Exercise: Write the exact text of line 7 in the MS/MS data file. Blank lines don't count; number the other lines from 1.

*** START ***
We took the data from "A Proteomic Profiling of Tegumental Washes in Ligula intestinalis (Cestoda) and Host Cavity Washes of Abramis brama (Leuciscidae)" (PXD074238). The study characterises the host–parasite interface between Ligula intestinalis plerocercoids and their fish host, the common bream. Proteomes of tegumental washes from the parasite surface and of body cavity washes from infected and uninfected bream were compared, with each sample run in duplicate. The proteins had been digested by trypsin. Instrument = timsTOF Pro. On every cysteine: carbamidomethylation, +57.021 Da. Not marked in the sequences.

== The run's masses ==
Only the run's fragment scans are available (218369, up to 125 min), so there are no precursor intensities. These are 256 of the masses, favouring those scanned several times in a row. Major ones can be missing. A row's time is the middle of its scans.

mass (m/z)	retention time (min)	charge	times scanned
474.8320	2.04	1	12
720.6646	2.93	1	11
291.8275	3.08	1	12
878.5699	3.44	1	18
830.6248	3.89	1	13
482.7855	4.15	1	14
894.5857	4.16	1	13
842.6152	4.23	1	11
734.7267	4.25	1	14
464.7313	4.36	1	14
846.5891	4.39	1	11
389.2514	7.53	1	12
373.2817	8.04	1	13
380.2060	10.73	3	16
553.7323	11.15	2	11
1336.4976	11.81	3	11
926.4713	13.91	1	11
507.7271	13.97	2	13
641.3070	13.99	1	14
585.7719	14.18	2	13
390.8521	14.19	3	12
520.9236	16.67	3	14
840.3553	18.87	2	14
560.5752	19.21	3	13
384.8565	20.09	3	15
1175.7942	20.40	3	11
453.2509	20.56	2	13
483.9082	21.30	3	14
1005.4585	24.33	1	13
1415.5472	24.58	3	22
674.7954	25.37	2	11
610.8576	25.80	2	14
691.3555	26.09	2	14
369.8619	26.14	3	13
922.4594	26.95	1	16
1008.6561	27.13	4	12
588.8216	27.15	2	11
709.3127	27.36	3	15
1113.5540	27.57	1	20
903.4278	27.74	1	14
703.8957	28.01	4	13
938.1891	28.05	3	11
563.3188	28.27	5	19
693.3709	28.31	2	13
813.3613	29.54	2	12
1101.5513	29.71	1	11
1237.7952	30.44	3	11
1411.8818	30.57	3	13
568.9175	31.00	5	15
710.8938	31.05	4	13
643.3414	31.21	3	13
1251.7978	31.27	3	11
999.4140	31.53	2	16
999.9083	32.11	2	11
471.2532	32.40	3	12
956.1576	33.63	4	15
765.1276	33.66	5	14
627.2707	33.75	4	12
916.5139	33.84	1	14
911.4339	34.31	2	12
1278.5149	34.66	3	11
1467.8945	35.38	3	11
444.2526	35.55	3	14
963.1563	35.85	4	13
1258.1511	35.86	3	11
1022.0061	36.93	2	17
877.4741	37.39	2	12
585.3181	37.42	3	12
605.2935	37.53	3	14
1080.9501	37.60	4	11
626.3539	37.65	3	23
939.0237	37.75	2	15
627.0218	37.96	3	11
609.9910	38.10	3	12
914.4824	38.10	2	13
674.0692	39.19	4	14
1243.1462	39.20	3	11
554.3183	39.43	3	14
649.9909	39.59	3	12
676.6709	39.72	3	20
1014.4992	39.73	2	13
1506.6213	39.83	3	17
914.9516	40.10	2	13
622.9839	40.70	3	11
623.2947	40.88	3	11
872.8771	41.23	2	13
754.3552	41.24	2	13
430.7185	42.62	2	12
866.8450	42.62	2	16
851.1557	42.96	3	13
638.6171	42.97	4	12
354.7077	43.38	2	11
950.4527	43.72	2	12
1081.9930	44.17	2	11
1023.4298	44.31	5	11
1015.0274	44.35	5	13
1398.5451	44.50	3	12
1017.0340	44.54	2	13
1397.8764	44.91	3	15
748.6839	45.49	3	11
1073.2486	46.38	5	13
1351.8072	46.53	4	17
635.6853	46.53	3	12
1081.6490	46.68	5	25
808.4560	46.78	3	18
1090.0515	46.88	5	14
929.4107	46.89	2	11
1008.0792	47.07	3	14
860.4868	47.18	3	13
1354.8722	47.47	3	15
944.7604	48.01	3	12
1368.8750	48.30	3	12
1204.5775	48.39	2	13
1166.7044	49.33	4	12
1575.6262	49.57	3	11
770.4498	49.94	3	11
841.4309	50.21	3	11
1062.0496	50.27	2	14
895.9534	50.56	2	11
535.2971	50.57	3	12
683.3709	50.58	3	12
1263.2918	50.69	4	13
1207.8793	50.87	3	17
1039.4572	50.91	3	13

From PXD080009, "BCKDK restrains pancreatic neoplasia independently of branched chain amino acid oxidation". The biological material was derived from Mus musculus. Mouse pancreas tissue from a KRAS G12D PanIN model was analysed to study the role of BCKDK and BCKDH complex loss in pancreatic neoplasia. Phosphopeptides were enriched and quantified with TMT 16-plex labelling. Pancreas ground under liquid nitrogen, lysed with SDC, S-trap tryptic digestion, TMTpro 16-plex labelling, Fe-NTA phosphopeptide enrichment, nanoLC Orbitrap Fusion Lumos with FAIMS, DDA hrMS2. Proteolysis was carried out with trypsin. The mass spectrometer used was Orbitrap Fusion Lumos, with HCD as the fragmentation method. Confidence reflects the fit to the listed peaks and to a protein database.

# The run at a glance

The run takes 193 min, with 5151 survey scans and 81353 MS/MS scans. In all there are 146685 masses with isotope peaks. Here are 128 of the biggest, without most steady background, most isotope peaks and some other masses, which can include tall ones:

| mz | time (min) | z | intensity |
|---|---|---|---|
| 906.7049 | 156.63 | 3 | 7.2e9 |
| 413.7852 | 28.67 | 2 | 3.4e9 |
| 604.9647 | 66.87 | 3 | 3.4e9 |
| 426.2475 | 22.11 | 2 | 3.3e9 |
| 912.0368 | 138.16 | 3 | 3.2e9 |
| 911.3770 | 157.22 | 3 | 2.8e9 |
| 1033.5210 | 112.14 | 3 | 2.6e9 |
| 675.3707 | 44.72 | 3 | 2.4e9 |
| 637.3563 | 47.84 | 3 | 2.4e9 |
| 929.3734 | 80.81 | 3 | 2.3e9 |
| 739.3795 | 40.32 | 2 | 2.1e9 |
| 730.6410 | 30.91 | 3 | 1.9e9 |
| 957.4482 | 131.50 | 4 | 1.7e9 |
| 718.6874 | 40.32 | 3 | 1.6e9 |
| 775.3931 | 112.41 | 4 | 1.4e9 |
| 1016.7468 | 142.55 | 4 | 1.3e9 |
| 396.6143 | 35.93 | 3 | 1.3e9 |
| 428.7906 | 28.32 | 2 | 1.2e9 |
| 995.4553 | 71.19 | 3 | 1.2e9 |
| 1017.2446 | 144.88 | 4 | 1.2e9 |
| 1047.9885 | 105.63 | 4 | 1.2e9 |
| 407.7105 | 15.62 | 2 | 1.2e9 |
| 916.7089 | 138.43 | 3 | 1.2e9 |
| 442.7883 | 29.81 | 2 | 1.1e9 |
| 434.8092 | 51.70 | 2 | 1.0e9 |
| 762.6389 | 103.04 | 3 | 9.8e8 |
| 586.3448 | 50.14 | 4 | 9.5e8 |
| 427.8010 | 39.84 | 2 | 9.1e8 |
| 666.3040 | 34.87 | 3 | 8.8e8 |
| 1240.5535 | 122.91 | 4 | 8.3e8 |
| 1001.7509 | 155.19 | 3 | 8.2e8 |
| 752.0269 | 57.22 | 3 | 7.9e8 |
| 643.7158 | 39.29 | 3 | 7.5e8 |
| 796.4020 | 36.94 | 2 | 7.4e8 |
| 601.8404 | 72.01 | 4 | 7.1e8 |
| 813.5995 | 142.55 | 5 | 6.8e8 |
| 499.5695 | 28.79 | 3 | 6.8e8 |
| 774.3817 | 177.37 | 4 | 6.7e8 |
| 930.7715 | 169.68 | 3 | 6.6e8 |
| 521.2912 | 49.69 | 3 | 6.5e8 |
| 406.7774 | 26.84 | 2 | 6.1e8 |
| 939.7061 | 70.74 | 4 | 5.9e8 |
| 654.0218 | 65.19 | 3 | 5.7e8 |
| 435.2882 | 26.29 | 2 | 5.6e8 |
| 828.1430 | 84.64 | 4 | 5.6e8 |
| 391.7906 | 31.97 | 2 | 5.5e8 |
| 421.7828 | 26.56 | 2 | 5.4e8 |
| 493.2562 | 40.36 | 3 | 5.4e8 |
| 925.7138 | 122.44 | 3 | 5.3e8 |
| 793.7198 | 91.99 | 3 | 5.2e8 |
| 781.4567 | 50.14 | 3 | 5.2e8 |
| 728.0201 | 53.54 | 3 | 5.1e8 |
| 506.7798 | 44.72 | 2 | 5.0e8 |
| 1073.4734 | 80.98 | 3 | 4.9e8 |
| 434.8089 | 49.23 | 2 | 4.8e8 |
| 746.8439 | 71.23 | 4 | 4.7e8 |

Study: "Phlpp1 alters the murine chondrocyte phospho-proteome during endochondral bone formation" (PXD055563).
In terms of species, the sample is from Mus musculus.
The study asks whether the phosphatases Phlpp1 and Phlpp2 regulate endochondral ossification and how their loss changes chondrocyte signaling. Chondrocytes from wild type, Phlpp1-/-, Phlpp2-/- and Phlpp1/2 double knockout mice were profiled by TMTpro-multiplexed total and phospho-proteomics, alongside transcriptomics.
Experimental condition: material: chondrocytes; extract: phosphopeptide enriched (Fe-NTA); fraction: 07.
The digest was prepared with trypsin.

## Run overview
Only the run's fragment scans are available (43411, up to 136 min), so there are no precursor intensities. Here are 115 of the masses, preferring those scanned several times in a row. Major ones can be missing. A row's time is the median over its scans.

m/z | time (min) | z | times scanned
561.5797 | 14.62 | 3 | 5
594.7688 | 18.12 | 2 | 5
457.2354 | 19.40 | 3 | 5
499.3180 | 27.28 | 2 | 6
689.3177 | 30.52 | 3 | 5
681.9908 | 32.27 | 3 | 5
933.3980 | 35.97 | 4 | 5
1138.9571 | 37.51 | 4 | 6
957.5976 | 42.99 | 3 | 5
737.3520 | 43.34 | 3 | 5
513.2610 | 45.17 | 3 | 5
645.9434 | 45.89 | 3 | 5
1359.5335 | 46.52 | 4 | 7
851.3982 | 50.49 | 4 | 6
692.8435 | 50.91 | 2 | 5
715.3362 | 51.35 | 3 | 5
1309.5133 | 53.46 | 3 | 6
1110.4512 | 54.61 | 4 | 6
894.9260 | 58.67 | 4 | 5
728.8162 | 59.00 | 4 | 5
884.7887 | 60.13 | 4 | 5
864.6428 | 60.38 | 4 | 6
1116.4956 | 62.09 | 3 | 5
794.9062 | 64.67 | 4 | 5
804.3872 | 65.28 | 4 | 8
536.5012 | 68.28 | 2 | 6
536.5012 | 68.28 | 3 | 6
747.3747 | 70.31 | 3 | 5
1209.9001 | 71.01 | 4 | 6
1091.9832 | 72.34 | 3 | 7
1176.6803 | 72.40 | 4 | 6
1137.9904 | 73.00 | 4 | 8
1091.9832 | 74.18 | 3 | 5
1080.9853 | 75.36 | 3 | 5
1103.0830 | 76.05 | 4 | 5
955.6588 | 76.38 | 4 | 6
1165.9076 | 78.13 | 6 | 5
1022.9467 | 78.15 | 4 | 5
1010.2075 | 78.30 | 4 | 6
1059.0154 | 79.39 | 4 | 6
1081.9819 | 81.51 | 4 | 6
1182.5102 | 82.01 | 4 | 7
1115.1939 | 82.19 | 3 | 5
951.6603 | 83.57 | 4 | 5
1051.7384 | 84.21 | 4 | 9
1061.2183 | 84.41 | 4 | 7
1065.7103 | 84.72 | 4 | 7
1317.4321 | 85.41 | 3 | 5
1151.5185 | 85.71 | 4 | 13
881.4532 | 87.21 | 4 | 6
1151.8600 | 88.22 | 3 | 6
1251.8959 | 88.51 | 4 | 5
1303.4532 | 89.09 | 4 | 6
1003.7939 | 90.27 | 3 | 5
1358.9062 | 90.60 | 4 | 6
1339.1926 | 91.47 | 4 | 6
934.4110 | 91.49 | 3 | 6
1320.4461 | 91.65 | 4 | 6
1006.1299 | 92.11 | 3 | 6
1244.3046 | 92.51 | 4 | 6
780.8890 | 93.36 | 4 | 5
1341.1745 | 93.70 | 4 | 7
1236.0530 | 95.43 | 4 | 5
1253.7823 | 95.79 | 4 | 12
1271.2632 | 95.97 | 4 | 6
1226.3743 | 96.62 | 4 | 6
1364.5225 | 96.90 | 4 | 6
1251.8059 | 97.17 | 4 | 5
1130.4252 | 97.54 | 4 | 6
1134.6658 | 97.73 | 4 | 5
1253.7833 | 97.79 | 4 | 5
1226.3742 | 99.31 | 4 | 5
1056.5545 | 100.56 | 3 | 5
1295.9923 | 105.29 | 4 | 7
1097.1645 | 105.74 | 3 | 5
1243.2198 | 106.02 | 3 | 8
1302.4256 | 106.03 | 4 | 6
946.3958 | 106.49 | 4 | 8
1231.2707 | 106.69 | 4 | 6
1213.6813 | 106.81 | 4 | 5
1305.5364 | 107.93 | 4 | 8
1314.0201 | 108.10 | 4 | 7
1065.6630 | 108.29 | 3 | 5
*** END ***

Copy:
291.8275	3.08	1	12